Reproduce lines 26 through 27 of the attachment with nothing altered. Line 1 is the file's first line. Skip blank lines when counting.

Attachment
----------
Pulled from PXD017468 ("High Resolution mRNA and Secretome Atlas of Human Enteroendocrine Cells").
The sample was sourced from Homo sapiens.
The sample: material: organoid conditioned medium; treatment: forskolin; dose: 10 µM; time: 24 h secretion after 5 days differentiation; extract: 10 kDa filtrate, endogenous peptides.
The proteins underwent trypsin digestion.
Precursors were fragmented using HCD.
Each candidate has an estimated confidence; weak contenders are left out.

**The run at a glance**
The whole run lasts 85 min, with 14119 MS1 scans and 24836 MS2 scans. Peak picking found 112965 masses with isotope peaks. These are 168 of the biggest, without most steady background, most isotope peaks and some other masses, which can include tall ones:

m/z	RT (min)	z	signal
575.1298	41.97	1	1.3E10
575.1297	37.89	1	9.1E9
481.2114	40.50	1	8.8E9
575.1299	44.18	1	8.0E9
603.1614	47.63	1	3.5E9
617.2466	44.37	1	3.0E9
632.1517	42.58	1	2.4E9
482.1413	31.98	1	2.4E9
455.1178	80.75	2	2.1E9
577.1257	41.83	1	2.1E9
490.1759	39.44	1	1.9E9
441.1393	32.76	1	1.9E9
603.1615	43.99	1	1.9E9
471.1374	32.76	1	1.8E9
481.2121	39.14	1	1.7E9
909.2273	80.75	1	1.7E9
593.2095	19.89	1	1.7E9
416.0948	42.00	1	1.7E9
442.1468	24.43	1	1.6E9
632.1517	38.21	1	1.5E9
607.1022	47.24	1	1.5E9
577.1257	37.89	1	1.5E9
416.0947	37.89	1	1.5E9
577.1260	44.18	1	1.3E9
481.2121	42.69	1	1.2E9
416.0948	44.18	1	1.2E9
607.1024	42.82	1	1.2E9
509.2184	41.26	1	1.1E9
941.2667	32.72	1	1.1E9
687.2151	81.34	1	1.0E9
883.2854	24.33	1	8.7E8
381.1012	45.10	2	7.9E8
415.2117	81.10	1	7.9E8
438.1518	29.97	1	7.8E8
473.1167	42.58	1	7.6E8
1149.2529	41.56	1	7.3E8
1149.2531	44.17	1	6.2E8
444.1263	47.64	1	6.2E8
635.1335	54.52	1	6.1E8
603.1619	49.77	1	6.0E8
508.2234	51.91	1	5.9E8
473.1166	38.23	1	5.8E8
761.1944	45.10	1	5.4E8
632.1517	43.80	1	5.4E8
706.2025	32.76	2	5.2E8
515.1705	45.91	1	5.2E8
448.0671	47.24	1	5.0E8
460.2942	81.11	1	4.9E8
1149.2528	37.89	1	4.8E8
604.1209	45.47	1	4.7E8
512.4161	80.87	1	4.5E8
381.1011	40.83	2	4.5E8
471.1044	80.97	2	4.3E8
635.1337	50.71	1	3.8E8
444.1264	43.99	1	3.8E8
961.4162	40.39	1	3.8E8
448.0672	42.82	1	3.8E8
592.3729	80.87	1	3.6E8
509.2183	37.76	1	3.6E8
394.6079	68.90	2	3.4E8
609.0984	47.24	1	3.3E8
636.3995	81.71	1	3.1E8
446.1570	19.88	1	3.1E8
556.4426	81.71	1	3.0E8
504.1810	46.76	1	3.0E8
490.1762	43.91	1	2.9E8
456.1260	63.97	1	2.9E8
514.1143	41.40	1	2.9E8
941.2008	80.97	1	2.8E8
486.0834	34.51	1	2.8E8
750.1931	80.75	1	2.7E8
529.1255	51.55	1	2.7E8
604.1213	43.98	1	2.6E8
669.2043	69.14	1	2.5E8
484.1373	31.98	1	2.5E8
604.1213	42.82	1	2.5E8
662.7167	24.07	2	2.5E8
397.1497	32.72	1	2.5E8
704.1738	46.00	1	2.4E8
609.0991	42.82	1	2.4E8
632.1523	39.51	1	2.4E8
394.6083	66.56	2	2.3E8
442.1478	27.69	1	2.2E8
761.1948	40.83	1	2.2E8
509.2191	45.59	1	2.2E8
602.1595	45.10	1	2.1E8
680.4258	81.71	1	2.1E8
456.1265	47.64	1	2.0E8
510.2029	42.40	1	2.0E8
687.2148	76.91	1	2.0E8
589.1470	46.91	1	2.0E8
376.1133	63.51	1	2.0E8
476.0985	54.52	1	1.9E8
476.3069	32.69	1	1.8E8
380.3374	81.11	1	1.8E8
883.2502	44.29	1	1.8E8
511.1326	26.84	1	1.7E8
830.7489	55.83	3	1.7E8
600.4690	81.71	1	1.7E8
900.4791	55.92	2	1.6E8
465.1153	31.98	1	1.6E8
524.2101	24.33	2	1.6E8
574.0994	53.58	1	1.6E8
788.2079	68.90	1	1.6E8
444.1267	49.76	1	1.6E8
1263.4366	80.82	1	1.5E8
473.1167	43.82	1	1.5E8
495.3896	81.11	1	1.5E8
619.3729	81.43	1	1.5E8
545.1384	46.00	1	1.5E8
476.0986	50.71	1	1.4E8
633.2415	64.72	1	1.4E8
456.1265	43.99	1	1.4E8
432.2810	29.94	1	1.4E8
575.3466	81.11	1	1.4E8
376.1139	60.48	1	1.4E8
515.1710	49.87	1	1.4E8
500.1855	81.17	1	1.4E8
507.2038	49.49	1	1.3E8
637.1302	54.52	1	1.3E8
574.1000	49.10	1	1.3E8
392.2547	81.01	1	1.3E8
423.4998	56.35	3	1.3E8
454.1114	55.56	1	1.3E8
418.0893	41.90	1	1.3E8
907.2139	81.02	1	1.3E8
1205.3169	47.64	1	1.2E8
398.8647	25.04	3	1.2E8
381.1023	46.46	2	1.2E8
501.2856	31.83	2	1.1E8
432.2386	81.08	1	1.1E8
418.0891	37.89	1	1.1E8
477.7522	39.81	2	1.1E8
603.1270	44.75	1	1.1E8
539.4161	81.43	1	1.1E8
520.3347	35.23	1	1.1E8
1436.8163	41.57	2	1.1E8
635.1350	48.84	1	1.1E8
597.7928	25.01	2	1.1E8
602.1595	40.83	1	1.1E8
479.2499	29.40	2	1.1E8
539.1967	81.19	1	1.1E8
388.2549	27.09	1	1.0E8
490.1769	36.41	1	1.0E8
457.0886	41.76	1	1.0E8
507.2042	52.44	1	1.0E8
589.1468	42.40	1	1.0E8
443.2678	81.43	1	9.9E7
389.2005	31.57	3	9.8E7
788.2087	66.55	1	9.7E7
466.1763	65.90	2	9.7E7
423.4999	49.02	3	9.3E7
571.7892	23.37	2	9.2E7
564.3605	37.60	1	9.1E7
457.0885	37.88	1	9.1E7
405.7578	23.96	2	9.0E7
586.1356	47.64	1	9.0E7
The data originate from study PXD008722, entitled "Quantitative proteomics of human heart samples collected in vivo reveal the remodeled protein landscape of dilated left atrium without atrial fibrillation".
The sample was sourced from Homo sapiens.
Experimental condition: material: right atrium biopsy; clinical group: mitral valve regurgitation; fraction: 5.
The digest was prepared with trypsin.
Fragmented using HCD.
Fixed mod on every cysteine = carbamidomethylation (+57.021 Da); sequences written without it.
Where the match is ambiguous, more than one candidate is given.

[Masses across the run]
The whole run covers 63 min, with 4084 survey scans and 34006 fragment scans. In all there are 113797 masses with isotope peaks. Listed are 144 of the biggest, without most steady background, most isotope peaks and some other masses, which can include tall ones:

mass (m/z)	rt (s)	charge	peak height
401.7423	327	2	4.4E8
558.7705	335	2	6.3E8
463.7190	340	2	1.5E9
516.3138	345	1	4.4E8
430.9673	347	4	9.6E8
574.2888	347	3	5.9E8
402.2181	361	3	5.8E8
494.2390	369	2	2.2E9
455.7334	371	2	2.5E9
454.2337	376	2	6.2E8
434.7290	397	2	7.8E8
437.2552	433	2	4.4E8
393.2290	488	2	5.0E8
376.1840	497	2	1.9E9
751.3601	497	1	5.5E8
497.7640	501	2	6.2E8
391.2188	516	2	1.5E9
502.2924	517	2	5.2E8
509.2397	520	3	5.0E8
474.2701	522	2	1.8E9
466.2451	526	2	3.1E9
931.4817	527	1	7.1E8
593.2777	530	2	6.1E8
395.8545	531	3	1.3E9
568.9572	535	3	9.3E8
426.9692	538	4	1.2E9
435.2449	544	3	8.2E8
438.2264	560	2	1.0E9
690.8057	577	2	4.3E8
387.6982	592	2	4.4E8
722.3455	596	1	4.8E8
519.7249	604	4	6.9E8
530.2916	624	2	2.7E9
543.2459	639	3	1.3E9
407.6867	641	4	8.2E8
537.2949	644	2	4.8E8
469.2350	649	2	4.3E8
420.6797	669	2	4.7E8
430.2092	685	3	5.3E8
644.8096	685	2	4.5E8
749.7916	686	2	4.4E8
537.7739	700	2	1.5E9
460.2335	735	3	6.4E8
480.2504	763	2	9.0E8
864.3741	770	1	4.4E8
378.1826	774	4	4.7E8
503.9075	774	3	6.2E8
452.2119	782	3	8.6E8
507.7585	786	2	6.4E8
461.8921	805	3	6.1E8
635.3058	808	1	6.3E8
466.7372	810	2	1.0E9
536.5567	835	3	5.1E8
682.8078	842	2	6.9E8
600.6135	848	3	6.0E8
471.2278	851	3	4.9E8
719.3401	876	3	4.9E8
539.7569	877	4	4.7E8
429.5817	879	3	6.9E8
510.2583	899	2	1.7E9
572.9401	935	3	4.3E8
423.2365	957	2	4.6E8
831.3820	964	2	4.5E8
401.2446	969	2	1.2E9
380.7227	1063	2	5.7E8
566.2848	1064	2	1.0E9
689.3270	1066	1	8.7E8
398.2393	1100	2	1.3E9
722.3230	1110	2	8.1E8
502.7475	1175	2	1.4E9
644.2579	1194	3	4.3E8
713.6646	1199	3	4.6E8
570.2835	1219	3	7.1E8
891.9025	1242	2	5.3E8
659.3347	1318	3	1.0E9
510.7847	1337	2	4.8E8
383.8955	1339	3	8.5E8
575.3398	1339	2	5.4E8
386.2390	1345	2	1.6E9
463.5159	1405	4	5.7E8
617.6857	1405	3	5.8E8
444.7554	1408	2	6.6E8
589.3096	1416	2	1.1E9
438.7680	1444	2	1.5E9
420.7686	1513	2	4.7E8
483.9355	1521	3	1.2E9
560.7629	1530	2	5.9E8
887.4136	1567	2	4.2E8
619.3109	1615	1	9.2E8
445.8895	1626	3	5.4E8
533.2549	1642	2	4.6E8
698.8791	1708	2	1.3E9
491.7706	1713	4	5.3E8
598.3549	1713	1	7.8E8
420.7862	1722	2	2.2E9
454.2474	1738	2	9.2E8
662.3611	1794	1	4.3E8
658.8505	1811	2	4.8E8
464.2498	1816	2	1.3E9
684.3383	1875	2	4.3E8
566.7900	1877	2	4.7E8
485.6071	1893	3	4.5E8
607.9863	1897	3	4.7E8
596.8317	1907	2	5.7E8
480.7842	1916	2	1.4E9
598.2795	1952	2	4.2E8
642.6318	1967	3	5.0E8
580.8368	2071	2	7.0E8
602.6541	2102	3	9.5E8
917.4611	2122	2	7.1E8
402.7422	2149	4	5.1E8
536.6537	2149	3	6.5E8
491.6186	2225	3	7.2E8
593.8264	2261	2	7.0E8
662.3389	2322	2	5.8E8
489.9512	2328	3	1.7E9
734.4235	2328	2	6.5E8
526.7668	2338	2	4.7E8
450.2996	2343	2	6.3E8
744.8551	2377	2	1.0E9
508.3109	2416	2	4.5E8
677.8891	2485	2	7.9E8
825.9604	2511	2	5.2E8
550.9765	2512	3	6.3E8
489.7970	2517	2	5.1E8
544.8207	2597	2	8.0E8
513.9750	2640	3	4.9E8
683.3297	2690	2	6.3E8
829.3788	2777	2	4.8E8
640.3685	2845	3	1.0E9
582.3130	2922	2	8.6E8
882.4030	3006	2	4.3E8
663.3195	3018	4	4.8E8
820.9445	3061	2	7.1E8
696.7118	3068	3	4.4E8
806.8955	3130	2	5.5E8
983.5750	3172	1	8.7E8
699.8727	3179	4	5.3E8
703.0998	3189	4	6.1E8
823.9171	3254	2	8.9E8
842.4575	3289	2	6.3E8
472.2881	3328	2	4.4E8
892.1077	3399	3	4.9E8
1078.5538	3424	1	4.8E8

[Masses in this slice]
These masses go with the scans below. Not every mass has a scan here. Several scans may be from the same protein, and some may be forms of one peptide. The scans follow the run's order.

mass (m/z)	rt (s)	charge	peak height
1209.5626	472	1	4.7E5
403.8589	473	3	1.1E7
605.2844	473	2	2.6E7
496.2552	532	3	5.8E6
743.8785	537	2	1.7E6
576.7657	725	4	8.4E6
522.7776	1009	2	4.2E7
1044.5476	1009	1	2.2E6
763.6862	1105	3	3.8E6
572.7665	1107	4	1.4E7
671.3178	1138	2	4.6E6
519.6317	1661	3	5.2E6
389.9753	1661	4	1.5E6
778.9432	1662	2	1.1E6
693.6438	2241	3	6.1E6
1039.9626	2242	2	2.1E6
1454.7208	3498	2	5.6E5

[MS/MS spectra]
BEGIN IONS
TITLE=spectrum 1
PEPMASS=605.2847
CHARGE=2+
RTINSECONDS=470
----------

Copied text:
593.2095	19.89	1	1.7E9
416.0948	42.00	1	1.7E9